I have to say, as both a Disney fan and as someone who wants to see movies that can inspire great minds to achieve great things again, I was saddened by how disappointing this movie was.  Believe me, I really wanted to love this movie; and I tried.  Tomorrowland could have taken us into a brave new world of science fantasy, and sadly it never gets even close to reaching it’s potential.  Maybe I expected too much, like seeing something that could end up being Stanley Kubrick meets Lewis Carroll, but Tomorrowland is far from Wonderland.  The movie sadly ends up falling into the same cliches that the filmmakers are also lamenting in their film, which makes the whole thing a tad bit hypocritical.  Part of the problem is with the uneven script, but the general problem with the movie is that it doesn’t seem to fully commit to anything either.  Tomorrowland as a place is only teased at, and the ideas (as good as they may be) are half-cooked and never fully explained.  Walt Disney used his Tomorrowland program to both educate as well as entertain.  Tomorrowland can entertain, but the education falls flat, which is a shame because it’s a lesson that needs to be taught.  But, as disappointed as I was, I can’t dismiss it either.  It’s still a beautifully crafted movie with some very strong performances by it’s cast.  Also, even though this may be Brad Bird’s least effective movie to date, there’s still a lot of creativity to behold.  Look for some of the clever Easter eggs throughout, like the hidden A113 that always appears somewhere in Bird’s movies, and also the the hidden Space Mountain that appears in the wide shots of Tomorrowland.  Though the movie is flawed, it’s also harmless too, and could be a fine source of entertainment for family audiences.  It especially works as a source of nostalgia for Disney fans, given it’s exploration into the company’s history with the scientific advances and explorations of the last 50 years.  I just wish that a more compelling story could have materialized out of all that dreaming.

Rating: 6.5/10

Focus on a Franchise – The Cornetto Trilogy

three flavors cornetto

The definition of a franchise may be looser here than I normally would define it within these articles.  The truth is that none of these movies have anything in common other than they have the same director, much of the same cast, as well as reoccurring themes and sight gags.  And yet, the self-proclaimed “Cornetto” trilogy is considered one of the most beloved trilogies of recent years.  The brain child of Writer/ Director Edgar Wright and his lead star and co-writer Simon Pegg, the Cornetto films are three hilarious spoof-movies that perfectly send up different action genres with broad laugh out loud humor and witty, rapid fire dialogue.  Given the sad state of spoof movies today, which are dominated by the horrible Scary Movie (2000) knock-offs, these British imports are a breath of fresh air, and more honorably compliment the genre that was once home to the great minds of Mel Brooks and the Abrams-Zucker team.  In fact, Edgar Wrights approach to genre spoofing is more akin to the Mel Brooks style, in that he’s clearly trying his hardest to accurately recreate his target of parody while also mocking it relentlessly.  As Mel Brooks once said, ” I make fun of the things I love,” and that’s exactly what the Cornetto movies are all about.  Edgar Wright’s trilogy is a love letter to the kind of movies that he himself admires, and while there’s a clear intention to make audiences laugh with each movie, there’s also the sense that the director is indulging himself in the style and excesses of the movies he’s parodying.  Even though there’s a self-aware element to all of the movies in the Cornetto Trilogy, it doesn’t spoil the experience and in fact it’s actually what makes these movies so fun to watch.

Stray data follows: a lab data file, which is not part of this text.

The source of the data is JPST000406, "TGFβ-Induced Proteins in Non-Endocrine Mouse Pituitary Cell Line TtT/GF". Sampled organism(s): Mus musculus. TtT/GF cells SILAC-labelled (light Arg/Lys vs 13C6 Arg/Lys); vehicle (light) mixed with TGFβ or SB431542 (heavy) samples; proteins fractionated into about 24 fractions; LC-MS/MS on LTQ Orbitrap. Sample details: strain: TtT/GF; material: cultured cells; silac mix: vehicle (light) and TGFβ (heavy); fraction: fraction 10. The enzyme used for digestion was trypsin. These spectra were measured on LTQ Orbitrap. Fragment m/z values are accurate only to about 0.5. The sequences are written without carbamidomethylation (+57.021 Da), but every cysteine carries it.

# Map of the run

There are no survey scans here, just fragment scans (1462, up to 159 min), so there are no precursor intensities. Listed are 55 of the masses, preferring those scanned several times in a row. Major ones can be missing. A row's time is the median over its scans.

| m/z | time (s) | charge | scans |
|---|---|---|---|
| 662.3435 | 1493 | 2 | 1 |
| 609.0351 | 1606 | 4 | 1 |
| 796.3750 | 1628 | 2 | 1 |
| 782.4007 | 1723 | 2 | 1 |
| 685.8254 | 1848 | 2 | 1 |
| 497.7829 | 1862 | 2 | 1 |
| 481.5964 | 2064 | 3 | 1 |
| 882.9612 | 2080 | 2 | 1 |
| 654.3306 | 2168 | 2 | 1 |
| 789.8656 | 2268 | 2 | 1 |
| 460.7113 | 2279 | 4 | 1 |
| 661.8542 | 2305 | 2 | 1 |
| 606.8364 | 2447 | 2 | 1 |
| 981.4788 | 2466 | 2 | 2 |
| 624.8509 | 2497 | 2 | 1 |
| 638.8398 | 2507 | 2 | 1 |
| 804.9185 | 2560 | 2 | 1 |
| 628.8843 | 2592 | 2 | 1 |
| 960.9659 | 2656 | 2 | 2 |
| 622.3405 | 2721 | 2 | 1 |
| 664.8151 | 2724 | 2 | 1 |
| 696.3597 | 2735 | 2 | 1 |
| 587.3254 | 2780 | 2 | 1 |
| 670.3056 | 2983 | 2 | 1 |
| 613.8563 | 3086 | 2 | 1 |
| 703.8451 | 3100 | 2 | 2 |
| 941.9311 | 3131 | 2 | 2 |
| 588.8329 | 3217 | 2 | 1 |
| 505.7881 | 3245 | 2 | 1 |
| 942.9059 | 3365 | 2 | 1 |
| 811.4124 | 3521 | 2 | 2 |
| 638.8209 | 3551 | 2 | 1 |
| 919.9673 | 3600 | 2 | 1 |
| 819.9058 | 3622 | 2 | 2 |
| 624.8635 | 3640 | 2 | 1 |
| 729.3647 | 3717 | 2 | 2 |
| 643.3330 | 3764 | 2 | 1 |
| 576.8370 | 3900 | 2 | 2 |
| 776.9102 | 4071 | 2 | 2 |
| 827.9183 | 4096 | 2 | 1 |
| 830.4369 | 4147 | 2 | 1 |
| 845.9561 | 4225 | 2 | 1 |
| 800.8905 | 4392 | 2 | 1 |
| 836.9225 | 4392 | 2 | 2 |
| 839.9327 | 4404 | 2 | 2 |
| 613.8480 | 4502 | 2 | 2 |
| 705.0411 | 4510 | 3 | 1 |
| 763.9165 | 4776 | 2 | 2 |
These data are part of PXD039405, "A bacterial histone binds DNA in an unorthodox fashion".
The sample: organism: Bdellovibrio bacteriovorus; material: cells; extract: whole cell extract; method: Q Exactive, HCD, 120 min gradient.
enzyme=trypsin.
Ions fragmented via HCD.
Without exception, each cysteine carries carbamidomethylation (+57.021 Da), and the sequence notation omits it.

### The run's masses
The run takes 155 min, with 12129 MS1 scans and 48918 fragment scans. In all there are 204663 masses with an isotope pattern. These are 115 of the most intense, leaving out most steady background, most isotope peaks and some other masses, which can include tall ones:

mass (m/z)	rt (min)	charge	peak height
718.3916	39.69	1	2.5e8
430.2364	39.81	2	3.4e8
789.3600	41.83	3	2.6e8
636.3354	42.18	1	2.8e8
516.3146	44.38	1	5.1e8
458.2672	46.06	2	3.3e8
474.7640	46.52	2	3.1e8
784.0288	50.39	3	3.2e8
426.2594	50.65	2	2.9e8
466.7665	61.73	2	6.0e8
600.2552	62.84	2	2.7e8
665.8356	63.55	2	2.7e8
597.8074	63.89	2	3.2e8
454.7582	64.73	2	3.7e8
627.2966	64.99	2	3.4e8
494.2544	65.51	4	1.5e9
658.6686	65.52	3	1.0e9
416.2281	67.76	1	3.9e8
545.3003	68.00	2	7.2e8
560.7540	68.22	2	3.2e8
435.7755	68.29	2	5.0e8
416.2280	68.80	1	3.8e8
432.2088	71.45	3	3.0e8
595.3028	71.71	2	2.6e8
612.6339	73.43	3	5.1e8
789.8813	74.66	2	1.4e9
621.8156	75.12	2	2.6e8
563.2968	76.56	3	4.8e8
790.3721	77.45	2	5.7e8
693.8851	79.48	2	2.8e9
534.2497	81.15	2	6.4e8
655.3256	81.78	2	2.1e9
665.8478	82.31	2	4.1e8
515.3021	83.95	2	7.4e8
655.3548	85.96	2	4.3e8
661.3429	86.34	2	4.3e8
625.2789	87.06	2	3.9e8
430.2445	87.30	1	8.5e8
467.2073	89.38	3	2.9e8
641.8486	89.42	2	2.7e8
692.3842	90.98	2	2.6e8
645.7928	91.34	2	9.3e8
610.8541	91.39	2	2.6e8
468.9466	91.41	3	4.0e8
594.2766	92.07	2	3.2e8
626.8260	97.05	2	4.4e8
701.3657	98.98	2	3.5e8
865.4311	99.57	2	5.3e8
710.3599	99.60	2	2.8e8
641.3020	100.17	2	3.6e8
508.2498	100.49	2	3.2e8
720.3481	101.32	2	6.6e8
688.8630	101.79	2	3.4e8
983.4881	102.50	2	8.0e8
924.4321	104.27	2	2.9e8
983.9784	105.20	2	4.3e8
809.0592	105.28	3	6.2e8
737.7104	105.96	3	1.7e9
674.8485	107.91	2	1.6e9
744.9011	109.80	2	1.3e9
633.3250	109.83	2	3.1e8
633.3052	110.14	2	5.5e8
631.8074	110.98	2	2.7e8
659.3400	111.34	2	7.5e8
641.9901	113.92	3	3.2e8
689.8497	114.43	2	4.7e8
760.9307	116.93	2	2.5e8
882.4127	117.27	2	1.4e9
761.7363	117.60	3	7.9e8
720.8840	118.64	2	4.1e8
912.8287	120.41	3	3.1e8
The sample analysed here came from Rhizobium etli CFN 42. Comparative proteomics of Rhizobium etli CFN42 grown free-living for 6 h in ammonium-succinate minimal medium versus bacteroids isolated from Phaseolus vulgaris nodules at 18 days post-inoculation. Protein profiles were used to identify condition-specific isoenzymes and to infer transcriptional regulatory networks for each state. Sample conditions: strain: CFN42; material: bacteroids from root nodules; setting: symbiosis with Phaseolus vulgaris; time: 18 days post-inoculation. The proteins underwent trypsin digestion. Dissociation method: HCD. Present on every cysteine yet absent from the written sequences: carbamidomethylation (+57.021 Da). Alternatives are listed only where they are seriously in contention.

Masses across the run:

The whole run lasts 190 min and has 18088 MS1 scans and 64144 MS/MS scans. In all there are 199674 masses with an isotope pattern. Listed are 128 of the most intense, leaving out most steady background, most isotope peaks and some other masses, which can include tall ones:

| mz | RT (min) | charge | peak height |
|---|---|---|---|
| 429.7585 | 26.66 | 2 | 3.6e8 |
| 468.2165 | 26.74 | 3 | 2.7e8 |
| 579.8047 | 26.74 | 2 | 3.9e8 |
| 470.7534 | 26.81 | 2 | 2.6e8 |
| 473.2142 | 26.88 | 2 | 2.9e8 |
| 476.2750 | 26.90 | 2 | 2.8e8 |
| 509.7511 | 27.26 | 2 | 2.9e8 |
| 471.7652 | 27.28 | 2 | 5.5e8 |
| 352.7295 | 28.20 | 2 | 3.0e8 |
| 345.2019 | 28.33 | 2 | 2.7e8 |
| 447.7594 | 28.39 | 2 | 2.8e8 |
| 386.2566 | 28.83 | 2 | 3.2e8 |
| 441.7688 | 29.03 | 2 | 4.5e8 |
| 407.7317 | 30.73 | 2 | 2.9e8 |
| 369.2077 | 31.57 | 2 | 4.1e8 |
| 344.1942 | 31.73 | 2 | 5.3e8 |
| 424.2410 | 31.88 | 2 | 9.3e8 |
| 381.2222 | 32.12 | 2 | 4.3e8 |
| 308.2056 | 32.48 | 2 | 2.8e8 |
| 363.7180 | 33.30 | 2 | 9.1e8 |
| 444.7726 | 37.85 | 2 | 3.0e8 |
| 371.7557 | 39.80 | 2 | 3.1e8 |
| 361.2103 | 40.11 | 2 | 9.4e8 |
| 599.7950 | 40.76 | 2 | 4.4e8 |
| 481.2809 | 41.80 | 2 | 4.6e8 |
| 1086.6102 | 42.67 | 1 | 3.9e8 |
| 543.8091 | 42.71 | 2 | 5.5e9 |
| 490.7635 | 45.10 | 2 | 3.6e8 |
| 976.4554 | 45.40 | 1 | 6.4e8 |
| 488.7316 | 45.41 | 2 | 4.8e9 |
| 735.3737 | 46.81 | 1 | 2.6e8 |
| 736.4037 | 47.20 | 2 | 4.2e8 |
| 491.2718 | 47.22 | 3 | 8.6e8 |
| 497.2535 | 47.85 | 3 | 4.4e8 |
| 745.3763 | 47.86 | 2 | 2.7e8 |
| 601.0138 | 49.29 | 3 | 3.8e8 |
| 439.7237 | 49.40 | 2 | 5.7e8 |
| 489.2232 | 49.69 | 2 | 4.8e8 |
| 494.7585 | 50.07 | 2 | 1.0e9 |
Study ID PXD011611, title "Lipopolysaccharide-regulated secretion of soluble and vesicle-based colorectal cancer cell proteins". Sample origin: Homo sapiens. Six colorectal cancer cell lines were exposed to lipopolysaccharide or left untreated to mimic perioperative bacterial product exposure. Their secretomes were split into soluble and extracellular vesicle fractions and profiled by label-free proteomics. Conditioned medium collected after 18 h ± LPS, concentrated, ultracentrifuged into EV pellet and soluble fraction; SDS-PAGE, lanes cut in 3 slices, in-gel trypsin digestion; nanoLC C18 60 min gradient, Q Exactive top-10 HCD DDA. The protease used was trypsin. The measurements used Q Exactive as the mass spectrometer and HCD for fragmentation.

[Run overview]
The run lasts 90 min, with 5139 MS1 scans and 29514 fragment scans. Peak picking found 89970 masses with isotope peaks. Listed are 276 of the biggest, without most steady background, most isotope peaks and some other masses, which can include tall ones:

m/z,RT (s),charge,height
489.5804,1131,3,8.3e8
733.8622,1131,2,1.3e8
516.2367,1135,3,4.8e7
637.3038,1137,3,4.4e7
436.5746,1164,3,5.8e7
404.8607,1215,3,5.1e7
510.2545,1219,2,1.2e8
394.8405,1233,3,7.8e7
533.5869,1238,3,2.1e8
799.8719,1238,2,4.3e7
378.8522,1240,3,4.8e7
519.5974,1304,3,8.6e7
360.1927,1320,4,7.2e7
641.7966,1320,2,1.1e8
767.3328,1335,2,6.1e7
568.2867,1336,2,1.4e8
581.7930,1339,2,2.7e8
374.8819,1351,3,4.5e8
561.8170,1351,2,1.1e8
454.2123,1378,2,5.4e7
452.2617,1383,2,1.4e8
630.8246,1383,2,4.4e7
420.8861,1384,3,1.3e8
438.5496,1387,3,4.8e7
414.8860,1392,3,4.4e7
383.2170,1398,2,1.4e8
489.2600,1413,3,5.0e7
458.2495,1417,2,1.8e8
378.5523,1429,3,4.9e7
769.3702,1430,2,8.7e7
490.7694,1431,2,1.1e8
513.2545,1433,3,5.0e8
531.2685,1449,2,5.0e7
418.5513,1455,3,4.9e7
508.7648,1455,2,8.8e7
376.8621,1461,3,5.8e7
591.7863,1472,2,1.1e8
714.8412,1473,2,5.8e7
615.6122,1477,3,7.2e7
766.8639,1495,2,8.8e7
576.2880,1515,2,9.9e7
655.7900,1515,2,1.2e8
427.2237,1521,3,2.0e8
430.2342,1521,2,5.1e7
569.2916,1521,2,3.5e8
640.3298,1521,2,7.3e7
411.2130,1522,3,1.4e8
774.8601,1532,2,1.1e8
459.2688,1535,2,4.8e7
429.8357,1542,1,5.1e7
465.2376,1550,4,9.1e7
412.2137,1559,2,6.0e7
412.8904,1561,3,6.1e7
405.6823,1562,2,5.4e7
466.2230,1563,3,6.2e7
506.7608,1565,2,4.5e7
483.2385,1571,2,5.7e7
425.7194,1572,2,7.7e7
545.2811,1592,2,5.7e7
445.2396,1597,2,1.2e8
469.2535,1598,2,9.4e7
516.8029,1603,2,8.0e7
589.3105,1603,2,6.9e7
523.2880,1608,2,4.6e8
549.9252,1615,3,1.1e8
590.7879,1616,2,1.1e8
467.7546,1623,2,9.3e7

Now those of you unfamiliar with the trilogy, you’re probably asking, what is a “Cornetto?”  Well it’s the name of an ice cream cone brand sold in the United Kingdom; think their equivalent to the Drumstick brand found here in America.  So, why use this as the name for a trilogy of movies mostly unrelated to ice cream?  There are two reasons for this.  First, the presence of the ice cream is consistent briefly through each of the three films, which is one of many links that they share.  And second, when pressed to come up with a name for this trilogy, Edgar Wright made reference to famed Polish filmmaker Krzysztof Kieslowski’s Three Colors Trilogy (1993-94) which consisted of three movies each titled and themed around the colors Blue (1993), White (1994) and Red (1994), the colors of the French national flag.  Wright took that same idea and labeled his trilogy around three different Cornetto ice cream flavors.  Sure it was meant as a joke, but the name and the different flavors actually compliment the films perfectly.  You have Strawberry representing the bloody gore of Shaun of the Dead (2004), you have Classic Blue representing the authority of the police in Hot Fuzz (2007) and Mint Chocolate Chip representing an alien invasion in The World’s End (2013).  But, it’s not just the ice cream that brings these movies together.  Part of the fun of watching these movies is seeing all the connecting threads, including reoccurring sight gags as well as where the returning cast members will show up.  Also, Edgar Wright’s distinctive style is as much a part of the trilogy’s character as anything else.  His use of quick, hyper editing for mundane activities in each film is especially hilarious to watch.  The Cornetto Trilogy became a franchise based more around style and content rather than story, but it still works well when viewed as a complete entity.  In this article, I will be looking at each film in the trilogy and show how each one built on the other and enriches the viewing of the whole.